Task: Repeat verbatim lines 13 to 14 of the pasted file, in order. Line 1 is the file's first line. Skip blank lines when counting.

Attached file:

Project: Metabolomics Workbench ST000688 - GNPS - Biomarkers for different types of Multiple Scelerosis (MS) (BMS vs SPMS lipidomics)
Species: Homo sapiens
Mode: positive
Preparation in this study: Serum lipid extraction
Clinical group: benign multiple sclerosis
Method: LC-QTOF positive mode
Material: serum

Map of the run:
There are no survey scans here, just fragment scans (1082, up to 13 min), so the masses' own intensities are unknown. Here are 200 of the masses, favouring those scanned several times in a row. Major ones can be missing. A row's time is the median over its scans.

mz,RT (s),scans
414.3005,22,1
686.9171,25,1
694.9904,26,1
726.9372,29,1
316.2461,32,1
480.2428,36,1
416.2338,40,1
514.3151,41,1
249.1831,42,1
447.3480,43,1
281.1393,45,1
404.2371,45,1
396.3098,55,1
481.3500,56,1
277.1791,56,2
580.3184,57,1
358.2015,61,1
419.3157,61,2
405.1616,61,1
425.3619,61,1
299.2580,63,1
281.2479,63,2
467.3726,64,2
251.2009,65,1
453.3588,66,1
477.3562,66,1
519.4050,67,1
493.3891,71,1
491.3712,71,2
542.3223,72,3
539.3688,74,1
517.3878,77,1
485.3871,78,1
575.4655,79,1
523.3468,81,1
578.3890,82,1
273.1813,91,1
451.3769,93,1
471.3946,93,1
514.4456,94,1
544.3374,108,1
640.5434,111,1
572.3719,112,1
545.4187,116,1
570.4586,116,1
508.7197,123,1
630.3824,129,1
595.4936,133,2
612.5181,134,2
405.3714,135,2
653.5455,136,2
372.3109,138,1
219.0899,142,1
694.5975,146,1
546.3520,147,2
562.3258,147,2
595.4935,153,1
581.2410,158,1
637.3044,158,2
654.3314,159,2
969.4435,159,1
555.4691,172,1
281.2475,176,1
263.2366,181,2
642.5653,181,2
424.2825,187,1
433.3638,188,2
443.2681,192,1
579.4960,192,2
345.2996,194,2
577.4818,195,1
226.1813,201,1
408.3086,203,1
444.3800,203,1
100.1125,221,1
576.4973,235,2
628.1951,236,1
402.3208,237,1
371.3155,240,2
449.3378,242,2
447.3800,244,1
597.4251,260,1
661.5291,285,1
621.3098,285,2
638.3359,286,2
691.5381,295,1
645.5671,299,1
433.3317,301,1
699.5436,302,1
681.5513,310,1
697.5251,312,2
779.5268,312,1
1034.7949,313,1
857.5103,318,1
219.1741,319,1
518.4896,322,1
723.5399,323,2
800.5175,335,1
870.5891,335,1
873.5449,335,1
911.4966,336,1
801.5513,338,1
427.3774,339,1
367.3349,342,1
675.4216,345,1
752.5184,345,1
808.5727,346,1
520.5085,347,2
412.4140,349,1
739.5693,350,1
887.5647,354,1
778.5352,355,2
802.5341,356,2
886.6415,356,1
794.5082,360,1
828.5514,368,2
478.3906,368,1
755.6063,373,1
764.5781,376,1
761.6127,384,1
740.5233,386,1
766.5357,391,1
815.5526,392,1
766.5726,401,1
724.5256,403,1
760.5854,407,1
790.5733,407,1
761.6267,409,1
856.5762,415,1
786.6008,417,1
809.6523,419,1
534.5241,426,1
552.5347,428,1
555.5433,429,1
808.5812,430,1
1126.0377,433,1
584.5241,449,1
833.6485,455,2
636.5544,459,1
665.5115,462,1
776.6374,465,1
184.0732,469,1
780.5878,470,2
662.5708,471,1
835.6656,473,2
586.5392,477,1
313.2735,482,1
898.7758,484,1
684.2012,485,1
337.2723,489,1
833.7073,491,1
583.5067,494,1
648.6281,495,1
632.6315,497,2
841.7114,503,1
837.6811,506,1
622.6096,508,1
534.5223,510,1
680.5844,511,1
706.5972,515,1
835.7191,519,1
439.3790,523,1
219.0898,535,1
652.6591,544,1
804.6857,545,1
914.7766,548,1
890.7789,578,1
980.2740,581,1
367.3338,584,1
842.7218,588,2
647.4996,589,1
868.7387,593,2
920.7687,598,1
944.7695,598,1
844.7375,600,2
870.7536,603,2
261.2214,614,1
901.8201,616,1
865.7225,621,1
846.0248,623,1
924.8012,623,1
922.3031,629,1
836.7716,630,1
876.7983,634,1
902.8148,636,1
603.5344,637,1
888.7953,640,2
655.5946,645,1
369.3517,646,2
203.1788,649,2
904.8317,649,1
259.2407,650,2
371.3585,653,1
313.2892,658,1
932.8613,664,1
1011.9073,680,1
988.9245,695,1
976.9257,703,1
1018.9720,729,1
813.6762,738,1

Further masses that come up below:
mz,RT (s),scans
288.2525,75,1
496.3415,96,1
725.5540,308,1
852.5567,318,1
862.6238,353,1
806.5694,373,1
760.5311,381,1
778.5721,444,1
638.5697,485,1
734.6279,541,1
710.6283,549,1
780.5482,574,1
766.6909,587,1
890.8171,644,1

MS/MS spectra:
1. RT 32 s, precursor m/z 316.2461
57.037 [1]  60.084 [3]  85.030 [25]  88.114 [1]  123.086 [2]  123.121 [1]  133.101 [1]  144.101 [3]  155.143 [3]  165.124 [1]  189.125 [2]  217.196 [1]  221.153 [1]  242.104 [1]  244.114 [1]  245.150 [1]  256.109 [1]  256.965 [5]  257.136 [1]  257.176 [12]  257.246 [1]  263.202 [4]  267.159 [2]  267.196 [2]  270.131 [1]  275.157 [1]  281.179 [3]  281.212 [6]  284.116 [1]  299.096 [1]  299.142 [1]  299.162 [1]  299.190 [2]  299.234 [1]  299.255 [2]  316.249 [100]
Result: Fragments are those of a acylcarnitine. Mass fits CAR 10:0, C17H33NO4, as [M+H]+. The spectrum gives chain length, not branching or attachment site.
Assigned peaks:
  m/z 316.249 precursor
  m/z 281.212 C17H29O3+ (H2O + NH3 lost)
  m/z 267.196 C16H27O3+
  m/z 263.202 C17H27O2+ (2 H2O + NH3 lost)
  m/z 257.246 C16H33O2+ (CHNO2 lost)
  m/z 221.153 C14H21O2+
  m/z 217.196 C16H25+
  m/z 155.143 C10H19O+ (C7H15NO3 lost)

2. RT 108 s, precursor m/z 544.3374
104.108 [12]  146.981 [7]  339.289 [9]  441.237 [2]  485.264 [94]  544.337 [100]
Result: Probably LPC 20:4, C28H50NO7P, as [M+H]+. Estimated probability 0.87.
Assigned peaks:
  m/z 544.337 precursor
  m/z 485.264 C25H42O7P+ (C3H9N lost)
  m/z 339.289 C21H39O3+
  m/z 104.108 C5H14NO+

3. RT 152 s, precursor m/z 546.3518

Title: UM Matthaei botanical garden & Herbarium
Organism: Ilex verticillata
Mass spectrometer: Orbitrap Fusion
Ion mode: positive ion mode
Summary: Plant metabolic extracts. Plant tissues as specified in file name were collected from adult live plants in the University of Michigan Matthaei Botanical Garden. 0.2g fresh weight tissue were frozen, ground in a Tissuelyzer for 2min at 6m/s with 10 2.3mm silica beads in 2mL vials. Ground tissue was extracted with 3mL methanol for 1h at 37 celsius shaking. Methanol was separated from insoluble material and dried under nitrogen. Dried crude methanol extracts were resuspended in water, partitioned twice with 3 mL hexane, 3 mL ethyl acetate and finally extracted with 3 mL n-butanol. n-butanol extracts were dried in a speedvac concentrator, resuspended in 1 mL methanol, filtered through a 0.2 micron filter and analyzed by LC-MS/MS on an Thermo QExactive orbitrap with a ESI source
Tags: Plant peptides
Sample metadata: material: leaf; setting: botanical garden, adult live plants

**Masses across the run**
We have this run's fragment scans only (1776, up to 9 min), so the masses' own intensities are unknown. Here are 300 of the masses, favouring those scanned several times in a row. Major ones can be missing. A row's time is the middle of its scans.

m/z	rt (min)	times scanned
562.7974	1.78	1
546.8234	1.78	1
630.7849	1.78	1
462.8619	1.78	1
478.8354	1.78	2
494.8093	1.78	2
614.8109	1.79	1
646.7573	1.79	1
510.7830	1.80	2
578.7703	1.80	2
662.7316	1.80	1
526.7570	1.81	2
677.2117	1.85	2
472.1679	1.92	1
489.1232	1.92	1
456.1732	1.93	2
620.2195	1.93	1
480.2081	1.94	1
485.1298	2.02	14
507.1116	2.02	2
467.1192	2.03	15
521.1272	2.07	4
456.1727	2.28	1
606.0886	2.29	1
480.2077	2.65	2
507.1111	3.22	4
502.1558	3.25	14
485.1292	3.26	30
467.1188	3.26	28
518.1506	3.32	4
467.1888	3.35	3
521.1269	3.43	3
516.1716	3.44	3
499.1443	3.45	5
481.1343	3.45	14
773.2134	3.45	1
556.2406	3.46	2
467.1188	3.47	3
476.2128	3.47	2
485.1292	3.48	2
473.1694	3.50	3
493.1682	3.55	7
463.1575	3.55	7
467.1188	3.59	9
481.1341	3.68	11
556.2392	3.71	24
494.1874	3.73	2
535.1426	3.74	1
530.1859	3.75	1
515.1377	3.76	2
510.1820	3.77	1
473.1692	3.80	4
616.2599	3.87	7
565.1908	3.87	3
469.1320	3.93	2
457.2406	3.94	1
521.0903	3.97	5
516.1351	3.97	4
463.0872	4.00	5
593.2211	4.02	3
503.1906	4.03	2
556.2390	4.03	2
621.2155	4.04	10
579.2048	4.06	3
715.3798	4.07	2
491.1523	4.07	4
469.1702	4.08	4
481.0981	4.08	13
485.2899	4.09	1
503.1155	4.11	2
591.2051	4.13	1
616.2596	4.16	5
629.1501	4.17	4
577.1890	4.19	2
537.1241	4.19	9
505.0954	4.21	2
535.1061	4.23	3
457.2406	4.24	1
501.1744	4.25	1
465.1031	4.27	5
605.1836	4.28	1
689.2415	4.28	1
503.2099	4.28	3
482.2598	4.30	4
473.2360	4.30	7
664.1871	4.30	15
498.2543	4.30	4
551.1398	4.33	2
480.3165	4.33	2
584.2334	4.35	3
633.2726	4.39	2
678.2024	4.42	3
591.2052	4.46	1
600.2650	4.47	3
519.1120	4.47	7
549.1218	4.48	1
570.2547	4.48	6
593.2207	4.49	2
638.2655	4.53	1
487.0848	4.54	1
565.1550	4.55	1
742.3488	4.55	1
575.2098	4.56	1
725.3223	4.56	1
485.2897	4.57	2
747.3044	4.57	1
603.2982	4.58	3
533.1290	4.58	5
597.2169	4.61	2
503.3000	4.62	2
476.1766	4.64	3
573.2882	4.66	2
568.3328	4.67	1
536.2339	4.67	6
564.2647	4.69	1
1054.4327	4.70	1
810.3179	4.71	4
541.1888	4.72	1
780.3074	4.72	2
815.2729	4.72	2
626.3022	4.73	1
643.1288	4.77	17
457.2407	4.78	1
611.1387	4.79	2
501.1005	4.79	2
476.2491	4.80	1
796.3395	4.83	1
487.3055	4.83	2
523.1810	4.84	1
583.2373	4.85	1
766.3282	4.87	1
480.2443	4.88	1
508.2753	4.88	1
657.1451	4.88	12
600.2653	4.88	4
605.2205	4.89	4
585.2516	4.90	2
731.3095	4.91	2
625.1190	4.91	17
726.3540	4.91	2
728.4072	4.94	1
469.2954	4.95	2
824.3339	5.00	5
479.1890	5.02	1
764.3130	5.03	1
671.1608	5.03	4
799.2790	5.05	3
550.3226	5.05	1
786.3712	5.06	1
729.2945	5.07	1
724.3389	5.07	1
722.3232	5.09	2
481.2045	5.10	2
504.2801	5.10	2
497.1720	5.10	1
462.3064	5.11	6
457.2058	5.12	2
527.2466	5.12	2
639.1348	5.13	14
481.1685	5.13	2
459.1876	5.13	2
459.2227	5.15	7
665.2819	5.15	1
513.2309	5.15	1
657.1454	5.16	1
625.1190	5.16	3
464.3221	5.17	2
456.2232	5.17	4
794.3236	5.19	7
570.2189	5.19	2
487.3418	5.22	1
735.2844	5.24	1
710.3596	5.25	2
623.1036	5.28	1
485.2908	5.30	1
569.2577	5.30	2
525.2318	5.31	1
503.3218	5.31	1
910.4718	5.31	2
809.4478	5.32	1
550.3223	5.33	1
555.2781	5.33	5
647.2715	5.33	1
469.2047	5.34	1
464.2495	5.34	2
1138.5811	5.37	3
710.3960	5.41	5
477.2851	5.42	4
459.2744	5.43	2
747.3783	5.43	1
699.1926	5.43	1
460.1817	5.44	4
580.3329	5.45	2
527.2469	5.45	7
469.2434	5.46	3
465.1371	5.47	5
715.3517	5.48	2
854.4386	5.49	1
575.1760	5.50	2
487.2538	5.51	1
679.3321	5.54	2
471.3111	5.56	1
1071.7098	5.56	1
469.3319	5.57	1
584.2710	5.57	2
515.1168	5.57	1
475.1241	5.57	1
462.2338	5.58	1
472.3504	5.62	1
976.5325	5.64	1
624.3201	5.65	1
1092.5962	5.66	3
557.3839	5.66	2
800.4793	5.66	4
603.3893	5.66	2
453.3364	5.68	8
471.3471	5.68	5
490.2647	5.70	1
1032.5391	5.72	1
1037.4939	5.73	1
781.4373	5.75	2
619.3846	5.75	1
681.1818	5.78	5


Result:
694.9904,26,1
726.9372,29,1